We have a right to use methods we know will be lethal. What we don’t have is permission to intend a person’s death as an objective, and end. As long as defense is the end, we are justified in doing what we must do to achieve that end.

Do not assume from my comments that I am unconcerned with the fate of others or with the hardships they endure. In fact it is best not to assume anything at all about my feelings. Take my words exactly as I present them and deal only with what I say, not with what you think might be inferred from my comments. I try to shape my arguments carefully, which means I’m saying a lot less than people assume.


#640

I don’t. I remember our conversations. If I had to put our differences in a nutshell I would say you are more of retribution and I am more of restoration.
What I do not always know and have to discern at times is my own fears.I have to deal with them in these matters. We are human…
I have to help my husband repair something but I will take my time later to read peacefully the rest of your answer, Ender.
It is a beautiful day here to be outdoors.


#641

I can’t disagree with this. I will point out, however, that the church teaches that retribution (retributive justice) is the primary objective of punishment, and that while rehabilitation is an important objective, it is but a secondary one.


#642

You welly exemplify here some of the objective critique I just made of your intellectual approach.

Your lay interpretative and theological skills I hypothesised may not be capable of accurately guaging the weight of past positions and this interferes with a balanced interpretation of what Pope Francis is saying.

Additionally you seem to have a set position re your personal interpretation of past positions and your words above (“in no way can that be right”) seem to indicate you will not accept the hypothesis that Francis does not have your interpretation and is therefore free to modify a long held position that was never canonised in the way you personally believe it was.

Because you cannot accept that hypothesis you conclude Pope Francis could not have said what I observe he has said. Therefore you take this off the table by saying I have Pope Francis wrong re “protecting the state”.

And yet it is plain as day to everybody here except you what Pope Francis means.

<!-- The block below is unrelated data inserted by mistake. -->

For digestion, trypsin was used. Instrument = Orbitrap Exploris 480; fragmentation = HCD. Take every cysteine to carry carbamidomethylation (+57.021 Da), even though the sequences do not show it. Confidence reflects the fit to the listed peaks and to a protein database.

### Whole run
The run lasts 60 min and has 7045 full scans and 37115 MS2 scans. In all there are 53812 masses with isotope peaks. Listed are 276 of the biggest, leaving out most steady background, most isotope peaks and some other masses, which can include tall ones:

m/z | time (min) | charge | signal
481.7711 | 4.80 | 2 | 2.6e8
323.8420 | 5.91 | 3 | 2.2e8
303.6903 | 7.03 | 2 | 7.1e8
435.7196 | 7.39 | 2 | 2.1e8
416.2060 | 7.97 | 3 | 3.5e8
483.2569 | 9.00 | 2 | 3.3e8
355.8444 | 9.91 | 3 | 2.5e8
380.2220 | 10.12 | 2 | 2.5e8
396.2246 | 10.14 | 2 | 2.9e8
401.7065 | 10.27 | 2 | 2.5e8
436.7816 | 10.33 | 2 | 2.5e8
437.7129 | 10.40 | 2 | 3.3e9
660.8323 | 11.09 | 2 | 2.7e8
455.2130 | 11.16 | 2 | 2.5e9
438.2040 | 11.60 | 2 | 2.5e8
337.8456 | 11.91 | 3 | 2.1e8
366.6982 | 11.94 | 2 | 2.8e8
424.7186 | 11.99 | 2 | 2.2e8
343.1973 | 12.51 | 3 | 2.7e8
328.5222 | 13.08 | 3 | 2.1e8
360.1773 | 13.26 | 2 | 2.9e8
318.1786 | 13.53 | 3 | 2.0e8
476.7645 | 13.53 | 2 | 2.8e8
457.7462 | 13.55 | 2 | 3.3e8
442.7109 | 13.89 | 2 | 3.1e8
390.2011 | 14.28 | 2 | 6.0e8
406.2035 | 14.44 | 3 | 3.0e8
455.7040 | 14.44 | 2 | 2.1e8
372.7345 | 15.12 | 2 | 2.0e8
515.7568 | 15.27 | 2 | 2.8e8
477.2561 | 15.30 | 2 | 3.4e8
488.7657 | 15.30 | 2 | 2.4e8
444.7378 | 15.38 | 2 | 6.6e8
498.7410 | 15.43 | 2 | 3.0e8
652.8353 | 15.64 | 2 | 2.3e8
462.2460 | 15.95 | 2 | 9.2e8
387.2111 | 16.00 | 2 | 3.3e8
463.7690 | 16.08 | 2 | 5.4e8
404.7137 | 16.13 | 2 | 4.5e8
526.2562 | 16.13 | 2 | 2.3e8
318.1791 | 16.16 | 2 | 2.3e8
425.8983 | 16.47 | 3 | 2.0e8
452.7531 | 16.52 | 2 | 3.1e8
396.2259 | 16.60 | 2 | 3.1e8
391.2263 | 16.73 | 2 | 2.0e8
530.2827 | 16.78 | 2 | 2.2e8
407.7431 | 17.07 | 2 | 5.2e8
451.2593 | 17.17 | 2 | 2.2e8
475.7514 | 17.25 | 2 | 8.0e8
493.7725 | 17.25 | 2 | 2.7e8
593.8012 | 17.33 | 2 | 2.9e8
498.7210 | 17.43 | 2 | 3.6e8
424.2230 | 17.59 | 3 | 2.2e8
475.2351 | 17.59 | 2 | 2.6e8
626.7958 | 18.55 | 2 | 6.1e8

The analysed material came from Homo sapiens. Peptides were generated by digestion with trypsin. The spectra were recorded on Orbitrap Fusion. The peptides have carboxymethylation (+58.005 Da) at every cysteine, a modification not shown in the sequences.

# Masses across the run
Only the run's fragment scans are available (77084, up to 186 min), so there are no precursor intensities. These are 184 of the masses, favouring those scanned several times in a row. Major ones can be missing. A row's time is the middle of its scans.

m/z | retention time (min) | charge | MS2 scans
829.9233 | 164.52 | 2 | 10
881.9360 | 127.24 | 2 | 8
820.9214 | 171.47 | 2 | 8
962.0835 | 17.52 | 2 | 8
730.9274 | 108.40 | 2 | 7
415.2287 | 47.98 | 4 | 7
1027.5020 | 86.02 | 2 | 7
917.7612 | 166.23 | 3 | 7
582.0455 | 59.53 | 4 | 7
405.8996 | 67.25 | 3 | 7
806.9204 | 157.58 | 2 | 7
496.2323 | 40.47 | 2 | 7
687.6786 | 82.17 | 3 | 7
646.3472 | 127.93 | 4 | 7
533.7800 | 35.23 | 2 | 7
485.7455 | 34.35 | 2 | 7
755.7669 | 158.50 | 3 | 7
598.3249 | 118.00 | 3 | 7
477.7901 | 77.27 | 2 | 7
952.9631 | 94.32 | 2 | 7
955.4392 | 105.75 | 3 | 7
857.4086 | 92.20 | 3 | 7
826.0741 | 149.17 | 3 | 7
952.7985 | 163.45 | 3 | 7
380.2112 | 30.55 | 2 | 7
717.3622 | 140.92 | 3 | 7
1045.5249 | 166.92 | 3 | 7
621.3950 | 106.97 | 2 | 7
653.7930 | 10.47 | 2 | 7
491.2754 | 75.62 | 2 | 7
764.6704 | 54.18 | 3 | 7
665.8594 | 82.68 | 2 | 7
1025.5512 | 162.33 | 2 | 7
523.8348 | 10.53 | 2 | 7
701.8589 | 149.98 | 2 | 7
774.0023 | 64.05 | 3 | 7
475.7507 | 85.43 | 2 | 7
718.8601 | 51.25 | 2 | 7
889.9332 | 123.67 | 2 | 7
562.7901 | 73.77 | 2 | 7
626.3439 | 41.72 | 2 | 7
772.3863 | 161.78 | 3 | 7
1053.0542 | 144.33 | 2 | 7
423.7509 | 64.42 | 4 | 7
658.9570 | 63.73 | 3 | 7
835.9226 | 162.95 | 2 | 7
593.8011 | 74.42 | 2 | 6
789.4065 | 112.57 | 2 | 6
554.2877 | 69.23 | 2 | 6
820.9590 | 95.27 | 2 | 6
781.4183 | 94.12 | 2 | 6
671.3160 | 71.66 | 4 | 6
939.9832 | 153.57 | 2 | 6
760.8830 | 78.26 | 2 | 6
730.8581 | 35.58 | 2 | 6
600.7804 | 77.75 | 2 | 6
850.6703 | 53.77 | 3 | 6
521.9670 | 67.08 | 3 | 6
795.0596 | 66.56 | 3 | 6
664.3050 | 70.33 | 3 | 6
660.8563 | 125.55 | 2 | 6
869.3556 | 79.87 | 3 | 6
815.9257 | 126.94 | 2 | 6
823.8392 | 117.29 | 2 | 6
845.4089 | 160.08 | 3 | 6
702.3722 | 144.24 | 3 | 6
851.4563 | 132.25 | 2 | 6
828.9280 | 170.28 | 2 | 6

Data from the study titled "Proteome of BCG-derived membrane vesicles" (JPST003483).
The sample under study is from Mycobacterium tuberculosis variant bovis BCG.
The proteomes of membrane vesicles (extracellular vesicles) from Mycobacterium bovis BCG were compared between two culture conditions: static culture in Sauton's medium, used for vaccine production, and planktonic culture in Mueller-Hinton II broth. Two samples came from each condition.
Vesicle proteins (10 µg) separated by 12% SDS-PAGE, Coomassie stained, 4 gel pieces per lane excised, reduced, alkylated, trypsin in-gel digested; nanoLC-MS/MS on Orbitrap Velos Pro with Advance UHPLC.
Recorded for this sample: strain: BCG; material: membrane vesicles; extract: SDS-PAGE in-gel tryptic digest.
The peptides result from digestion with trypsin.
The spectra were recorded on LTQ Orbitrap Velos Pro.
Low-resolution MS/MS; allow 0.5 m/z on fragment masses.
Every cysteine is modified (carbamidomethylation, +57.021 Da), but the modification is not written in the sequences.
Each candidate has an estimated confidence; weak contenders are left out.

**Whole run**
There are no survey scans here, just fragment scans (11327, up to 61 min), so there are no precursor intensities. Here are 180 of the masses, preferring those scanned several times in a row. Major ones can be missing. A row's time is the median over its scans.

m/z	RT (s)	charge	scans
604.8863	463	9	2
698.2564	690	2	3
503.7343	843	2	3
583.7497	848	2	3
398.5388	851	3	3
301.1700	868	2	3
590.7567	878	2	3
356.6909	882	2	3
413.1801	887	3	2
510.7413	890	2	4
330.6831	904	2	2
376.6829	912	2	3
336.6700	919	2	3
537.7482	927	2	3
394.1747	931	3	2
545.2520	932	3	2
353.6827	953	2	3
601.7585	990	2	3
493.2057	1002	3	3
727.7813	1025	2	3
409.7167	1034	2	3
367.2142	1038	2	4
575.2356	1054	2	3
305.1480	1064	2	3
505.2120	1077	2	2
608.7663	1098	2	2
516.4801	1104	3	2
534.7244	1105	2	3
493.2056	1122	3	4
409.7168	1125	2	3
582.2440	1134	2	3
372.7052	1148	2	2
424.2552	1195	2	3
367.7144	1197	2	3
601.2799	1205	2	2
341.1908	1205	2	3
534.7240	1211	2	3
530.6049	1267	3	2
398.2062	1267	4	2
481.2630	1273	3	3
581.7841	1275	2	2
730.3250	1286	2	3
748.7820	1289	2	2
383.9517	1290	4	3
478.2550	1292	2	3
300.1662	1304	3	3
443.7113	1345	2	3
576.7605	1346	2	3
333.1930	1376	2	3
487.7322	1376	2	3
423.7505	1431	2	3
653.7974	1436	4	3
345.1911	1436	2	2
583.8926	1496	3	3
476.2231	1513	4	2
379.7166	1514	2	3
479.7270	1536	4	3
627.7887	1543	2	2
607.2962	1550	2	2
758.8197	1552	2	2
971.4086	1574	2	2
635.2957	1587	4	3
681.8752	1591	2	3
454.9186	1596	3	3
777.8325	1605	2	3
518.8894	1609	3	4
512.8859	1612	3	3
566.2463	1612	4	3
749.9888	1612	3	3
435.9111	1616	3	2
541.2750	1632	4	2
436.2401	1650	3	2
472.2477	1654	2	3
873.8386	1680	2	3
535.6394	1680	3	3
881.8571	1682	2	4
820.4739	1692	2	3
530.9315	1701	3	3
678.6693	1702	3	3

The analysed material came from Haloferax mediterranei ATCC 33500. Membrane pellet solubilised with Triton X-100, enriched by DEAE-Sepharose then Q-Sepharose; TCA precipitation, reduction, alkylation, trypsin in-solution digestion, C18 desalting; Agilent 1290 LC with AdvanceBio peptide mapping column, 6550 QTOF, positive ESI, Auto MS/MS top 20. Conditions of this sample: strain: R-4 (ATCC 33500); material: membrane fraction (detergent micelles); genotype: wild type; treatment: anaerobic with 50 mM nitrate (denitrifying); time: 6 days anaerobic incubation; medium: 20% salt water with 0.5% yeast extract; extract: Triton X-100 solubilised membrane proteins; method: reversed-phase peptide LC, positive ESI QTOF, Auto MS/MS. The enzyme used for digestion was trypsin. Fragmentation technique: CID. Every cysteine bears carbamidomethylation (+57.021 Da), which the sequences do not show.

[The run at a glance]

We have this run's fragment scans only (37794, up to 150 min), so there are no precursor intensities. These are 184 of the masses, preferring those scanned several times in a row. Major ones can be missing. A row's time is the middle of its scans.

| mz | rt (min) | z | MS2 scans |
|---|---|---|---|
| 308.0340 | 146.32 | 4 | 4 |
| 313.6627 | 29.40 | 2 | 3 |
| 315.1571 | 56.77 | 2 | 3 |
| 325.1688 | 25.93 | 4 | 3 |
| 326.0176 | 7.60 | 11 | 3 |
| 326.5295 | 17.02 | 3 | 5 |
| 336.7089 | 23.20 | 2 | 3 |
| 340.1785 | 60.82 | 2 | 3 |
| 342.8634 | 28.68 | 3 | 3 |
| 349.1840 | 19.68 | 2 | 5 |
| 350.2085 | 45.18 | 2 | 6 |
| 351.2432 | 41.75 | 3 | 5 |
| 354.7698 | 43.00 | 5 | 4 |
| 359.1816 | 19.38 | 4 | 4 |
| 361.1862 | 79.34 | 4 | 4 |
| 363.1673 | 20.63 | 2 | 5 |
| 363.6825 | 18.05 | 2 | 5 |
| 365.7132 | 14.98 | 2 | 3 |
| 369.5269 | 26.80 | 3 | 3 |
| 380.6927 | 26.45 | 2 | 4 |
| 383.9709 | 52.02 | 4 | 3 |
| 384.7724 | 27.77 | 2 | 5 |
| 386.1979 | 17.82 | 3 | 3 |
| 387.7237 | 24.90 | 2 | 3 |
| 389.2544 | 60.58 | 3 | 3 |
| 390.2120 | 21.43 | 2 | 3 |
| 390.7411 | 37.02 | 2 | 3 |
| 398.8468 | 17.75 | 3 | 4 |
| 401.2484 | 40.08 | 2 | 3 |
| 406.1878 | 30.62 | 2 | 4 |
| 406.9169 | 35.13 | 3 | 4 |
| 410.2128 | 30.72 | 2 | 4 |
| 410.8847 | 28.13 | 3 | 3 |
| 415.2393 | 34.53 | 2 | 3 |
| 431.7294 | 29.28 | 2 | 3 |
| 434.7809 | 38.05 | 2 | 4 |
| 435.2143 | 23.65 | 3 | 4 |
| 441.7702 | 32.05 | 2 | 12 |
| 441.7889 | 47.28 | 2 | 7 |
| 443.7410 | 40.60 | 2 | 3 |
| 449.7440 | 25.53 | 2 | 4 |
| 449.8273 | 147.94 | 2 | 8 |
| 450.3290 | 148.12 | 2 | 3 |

Pope Francis clearly means the containing of these criminals so they may not continue to harm ordinary citizens again. That is, the modern development of better detention systems that guarantee protection of citizens from their violence.
Do you disagree he means this?

Regardless you have not responded to the more important challenges I put to you above re hypotheses as to your lay intellectual training and scholarly skills which may well be the cause of your seeing of teaching error in both the CCC and Pope Francis…and why you, a loyal Catholic, would rather choose to loudly and publcly choose a hypothesis that puts the Pope in error rather than yourself.

My simple challenge to you is to advise us whether you accept this hypothesis is a valid one and just as likely as your hypothesis that concludes Francis and the CCC is in teaching error?

You seem to keep side stepping the question or get very upset that fellow contributors are insulting your person which I hope is not what I am trying to do.

Dakota: Its a new moral principle.

Ender: Ah, I have trouble with that concept as well.

I dont understand, he is the Pope.
It is his role and charism to explicitate the implicit moral principles in revelation and natural law or even define new teaching and dogma just as Popes before him have done re principles of contraception and the Assumption.

No Catholic is being forced to refrain from using condoms (and 40?% of Church going couples use contraception in the US) in the privacy of their own bedroom and they still remain Catholic.

However if we get up in public and say the objective teachings on contraception are in error you can expect tears because that is the Popes role to define.
How you as a loyal Catholic disagree with that I do not know :open_mouth::open_mouth::open_mouth:.

Did you mean something else?